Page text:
Storefronts have been closed for 60 days to slow the spread of Coronavirus.
Here’s the hard truth: in any location that isn’t being wildly cavalier about the health of its population, things will be closed, or operating beneath previous capacity, for a while.
That means that businesses will to have to lay people off. I’ve experienced four layoffs and witnessed eight—two of them in the last month. This is my perspective on what works and what doesn’t work. I hope it helps.
There are two ways to do this, and I’ll go over each one.
We’ll discuss potential pitfalls, things that make it worse versus less worse (there’s no better here), and what I recommend.
I’m focused on the people aspect of this. I’m not going to cover how to use your financial metrics to decide a layoff is needed, or how to adjust your budget so you won’t need to do it. This piece assumes you have to do layoffs; the question is how.
It is super easy to get this wrong in like 6,000 ways, so I’m going to go over the biggest ones. I’ll put what I recommend in bold, and then I’ll explain why (plus things I see as inferior alternatives) below each bolded recommendation.
First way to do this: cut staff.
Do it exactly once. Do not do a graduated layoff where a few people get cut every month until you’re making rent. Here’s why: after the first layoff, if people continue to get laid off, everyone who is left after the first layoff just lives in constant fear that they are next. First of all it’s deleterious to your employees’ mental health, and second of all those deleterious effects make it really hard for them to get any work done. Third, it creates a potentially wildly inaccurate proxy hierarchy in which people get the idea that “better” people will be saved for last, which can turn employees against each other and make the layoffs feel like they’re about employee performance in ways that they are not.
Avoid all this crap. Make one round of layoffs. One. Reassure anyone who isn’t laid off that there aren’t more cuts coming.
Now, to make this work, you’re gonna have to do something unsavory: you’re going to have to cut more of your staff than maybe you absolutely have to right now. You have to look at your current cash and revenue—not the amount you dream of or want, but the amount you have right now—and determine how many people that amount can support for the next 12-18 months at their current, full salary. Cut to that number of people.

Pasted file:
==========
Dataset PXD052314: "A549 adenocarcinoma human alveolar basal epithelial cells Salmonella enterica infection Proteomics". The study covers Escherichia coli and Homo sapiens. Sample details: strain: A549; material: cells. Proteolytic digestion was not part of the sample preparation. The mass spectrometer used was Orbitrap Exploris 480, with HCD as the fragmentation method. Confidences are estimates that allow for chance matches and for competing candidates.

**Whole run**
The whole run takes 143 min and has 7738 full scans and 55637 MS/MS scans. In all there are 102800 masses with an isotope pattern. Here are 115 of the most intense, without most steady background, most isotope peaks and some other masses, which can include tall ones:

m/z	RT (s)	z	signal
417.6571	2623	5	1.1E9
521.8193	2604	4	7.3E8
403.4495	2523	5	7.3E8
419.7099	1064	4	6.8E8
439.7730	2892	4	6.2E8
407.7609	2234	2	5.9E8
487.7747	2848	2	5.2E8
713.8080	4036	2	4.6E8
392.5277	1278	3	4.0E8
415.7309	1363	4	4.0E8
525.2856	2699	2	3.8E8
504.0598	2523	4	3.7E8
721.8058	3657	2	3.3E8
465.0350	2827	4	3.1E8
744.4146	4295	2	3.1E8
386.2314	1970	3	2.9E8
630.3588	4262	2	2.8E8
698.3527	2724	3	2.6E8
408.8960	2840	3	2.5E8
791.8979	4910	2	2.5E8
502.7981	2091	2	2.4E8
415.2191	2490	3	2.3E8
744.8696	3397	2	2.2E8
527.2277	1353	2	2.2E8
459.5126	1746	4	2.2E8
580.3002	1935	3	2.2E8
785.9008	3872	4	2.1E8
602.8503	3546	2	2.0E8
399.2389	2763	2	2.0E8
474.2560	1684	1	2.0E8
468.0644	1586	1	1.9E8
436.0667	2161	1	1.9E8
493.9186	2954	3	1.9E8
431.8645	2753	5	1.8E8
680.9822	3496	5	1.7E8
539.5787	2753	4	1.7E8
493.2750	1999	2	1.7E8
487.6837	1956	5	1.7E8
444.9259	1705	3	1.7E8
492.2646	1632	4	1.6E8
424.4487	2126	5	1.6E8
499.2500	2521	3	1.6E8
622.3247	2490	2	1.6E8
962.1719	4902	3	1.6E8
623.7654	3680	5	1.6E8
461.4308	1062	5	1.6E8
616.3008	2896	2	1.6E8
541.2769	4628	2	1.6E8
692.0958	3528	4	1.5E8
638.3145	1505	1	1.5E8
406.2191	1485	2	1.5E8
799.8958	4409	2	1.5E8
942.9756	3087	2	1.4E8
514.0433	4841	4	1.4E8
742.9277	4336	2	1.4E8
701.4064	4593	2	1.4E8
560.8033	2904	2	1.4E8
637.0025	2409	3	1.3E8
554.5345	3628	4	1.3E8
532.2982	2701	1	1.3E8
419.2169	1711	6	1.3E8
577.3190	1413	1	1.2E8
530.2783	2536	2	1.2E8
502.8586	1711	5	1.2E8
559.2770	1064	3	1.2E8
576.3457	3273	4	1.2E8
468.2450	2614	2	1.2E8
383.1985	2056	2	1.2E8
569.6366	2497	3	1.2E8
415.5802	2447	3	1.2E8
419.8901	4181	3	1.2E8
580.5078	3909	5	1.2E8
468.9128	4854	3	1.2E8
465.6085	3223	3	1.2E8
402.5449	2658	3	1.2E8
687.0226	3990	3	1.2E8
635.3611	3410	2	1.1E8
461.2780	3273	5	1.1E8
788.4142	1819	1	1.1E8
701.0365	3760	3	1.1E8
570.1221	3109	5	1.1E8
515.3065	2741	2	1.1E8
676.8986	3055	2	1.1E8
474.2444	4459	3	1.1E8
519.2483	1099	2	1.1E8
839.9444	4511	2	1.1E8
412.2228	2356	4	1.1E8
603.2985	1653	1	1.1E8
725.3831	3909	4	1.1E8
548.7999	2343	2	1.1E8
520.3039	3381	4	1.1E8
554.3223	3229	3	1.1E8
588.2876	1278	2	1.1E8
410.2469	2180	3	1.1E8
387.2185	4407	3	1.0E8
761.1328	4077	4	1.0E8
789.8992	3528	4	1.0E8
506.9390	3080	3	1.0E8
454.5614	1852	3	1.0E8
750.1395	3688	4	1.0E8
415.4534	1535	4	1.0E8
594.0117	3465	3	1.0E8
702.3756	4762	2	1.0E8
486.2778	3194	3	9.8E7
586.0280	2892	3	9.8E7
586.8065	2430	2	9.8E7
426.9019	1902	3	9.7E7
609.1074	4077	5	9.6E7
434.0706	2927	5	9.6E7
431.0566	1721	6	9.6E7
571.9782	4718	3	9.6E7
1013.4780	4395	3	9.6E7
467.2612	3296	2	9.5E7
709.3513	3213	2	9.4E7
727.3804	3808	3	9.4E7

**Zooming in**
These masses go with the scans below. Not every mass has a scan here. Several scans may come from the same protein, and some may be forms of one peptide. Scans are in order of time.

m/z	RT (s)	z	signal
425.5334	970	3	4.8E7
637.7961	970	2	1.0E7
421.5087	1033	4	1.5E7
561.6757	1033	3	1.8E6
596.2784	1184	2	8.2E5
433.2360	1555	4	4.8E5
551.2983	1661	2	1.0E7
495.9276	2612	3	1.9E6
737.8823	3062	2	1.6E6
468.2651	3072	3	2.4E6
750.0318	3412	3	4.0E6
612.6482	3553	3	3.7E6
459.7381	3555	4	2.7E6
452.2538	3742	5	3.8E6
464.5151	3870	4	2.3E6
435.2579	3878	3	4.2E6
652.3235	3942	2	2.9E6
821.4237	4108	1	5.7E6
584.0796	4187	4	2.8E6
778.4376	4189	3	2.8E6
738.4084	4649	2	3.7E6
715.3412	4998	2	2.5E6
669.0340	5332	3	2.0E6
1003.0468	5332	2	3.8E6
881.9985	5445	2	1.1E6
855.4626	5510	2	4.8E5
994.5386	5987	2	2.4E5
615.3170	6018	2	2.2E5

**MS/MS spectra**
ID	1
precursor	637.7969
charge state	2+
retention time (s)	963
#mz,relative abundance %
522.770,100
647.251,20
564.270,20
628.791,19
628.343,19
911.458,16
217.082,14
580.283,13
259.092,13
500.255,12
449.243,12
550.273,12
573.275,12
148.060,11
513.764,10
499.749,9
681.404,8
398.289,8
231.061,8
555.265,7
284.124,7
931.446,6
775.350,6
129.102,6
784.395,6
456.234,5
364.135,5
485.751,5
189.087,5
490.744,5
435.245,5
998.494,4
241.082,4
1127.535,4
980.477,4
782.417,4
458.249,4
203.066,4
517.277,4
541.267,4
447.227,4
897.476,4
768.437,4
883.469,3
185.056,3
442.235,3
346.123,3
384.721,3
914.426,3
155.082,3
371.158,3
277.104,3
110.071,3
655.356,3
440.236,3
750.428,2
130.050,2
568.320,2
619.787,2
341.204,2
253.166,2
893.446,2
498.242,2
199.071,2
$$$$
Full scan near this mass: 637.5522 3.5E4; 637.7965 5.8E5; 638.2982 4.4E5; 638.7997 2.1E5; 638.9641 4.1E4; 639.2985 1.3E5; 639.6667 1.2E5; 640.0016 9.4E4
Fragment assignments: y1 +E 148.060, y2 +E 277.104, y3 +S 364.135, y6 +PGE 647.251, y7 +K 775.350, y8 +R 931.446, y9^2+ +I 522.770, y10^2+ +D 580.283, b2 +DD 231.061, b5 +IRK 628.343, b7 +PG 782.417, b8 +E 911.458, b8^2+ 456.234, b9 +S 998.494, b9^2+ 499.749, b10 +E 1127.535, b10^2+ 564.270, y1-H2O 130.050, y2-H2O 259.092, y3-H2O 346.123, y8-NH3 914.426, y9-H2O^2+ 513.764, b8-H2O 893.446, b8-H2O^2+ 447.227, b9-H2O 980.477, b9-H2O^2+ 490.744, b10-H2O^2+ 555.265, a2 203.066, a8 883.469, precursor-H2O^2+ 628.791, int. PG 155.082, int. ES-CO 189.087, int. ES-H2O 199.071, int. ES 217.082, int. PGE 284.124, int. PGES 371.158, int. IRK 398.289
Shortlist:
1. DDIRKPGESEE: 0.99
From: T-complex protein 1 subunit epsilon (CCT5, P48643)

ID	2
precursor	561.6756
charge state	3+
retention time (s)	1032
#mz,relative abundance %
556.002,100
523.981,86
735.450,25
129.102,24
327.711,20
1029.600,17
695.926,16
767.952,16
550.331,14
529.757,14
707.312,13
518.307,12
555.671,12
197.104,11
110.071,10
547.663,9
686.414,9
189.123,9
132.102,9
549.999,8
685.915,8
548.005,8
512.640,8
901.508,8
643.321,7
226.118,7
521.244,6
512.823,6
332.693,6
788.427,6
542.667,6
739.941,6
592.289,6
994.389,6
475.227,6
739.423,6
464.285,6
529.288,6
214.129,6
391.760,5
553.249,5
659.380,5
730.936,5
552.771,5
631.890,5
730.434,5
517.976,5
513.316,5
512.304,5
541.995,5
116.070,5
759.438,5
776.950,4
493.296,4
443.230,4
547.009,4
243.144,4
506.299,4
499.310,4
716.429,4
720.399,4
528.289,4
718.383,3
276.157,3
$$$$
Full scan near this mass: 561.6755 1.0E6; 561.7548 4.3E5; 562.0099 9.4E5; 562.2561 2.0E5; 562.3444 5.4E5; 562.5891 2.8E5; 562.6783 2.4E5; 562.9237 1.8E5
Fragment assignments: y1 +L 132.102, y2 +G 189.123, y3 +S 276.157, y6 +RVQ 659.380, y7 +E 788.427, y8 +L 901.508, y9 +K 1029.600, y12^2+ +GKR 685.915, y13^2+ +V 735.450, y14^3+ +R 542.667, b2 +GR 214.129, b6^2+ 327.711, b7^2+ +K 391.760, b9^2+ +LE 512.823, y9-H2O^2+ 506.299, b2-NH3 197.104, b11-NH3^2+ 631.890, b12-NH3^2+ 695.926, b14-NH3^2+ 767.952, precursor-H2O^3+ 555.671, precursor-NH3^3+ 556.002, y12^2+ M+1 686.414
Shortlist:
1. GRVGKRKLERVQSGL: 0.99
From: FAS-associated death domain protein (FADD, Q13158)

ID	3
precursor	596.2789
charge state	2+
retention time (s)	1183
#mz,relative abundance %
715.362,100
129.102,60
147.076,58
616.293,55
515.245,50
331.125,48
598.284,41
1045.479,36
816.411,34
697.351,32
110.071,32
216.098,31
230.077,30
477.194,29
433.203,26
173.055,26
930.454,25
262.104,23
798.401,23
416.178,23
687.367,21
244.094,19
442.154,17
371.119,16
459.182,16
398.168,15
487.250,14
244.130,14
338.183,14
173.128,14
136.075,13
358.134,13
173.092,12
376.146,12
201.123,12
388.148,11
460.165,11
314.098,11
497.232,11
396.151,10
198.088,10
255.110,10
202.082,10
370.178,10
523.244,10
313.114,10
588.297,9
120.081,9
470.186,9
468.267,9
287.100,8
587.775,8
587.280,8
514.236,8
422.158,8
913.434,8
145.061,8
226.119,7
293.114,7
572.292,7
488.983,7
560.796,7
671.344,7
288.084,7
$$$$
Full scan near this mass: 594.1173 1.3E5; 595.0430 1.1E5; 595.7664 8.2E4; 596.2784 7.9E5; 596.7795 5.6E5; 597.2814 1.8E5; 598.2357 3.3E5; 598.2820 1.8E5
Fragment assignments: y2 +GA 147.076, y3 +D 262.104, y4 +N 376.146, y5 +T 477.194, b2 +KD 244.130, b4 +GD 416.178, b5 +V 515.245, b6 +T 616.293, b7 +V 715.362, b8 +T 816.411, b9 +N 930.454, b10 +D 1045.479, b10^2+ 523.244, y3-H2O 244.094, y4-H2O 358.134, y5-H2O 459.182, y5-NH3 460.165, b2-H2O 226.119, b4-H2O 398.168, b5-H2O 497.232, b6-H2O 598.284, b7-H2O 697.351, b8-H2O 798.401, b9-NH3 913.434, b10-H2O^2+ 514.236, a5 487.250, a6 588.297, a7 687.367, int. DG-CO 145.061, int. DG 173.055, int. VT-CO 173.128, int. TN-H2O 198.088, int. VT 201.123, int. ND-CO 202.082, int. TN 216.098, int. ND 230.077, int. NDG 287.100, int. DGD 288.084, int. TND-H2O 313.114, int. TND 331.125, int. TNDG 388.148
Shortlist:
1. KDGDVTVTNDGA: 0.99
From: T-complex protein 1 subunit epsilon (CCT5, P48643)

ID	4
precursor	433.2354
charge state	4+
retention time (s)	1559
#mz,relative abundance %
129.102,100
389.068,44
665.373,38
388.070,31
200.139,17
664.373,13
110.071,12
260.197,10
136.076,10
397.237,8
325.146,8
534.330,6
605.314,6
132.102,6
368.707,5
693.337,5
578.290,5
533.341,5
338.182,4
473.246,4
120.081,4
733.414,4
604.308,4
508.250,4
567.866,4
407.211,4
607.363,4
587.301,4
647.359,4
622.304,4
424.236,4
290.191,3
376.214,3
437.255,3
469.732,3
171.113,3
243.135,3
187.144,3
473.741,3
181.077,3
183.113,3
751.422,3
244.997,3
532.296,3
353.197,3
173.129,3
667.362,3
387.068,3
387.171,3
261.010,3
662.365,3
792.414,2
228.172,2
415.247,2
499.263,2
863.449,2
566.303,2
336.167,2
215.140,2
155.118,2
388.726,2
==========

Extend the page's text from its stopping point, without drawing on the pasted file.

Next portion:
I know: the numbers look terrible. You might have to cut half your staff right now to make that number work, and half just seems too high. The situation sucks. Don’t make it worse. Cut once, and cut deep.
Second way to do this: cut pay.
Start at the top. If you have execs who are making millions, a cut doesn’t affect their physical security. If you’re a small company with a few execs, a few directors, engineers, and an office manager, that’s the priority order of who gets pay cuts and/or how much the pay cuts are.
You can graduate the amount of the cuts, but don’t graduate the timing. I recommend cutting by the same amount for everyone in each pay band. Someone in the “millions” pay band might take a higher percentage cut than the “hundreds of thousands” pay band, who might take a higher percentage cut than the 70k pay band. (My recommendation is to avoid, if you can, cutting hourly workers’ pay). Make the cuts for everybody at once, just like a staff cut. Again, you don’t want people latching onto bad proxies about whose performance is justifying full pay for a longer period.
Assume people are going to talk about their cuts with each other, and make space for yourself mentally to be okay with that. People might get angry and/or ask questions. Prepare to answer these questions honestly. You’ve cut their pay; the least you can do is answer their questions.
Drop labor expectations commensurately with the drop in pay, if you can. After all, your revenue is dropping due to having fewer customers. It’s likely you don’t need the same degree of labor from your staff right now. So if you’re levying a 20% pay cut on full time staff, approve a four day work week. Send the signal that their work is worth the same amount it was before; the company just needs less of it right now.
Know that you might lose some people. I know it sucks. All of this sucks. That’s how it goes.
All right, now let’s talk messaging for either case:
Don’t draw it out. Don’t send an email on a Thursday telling people there are going to be layoffs and telling them to watch their inbox next week to find out who it is. The minute you send that email, all the consequences of a graduated layoff cycle happen to your whole staff instantly. I know, you want to be transparent. You and I have talked about the importance of transparency as a manager. This is a special case where transparency does not help you.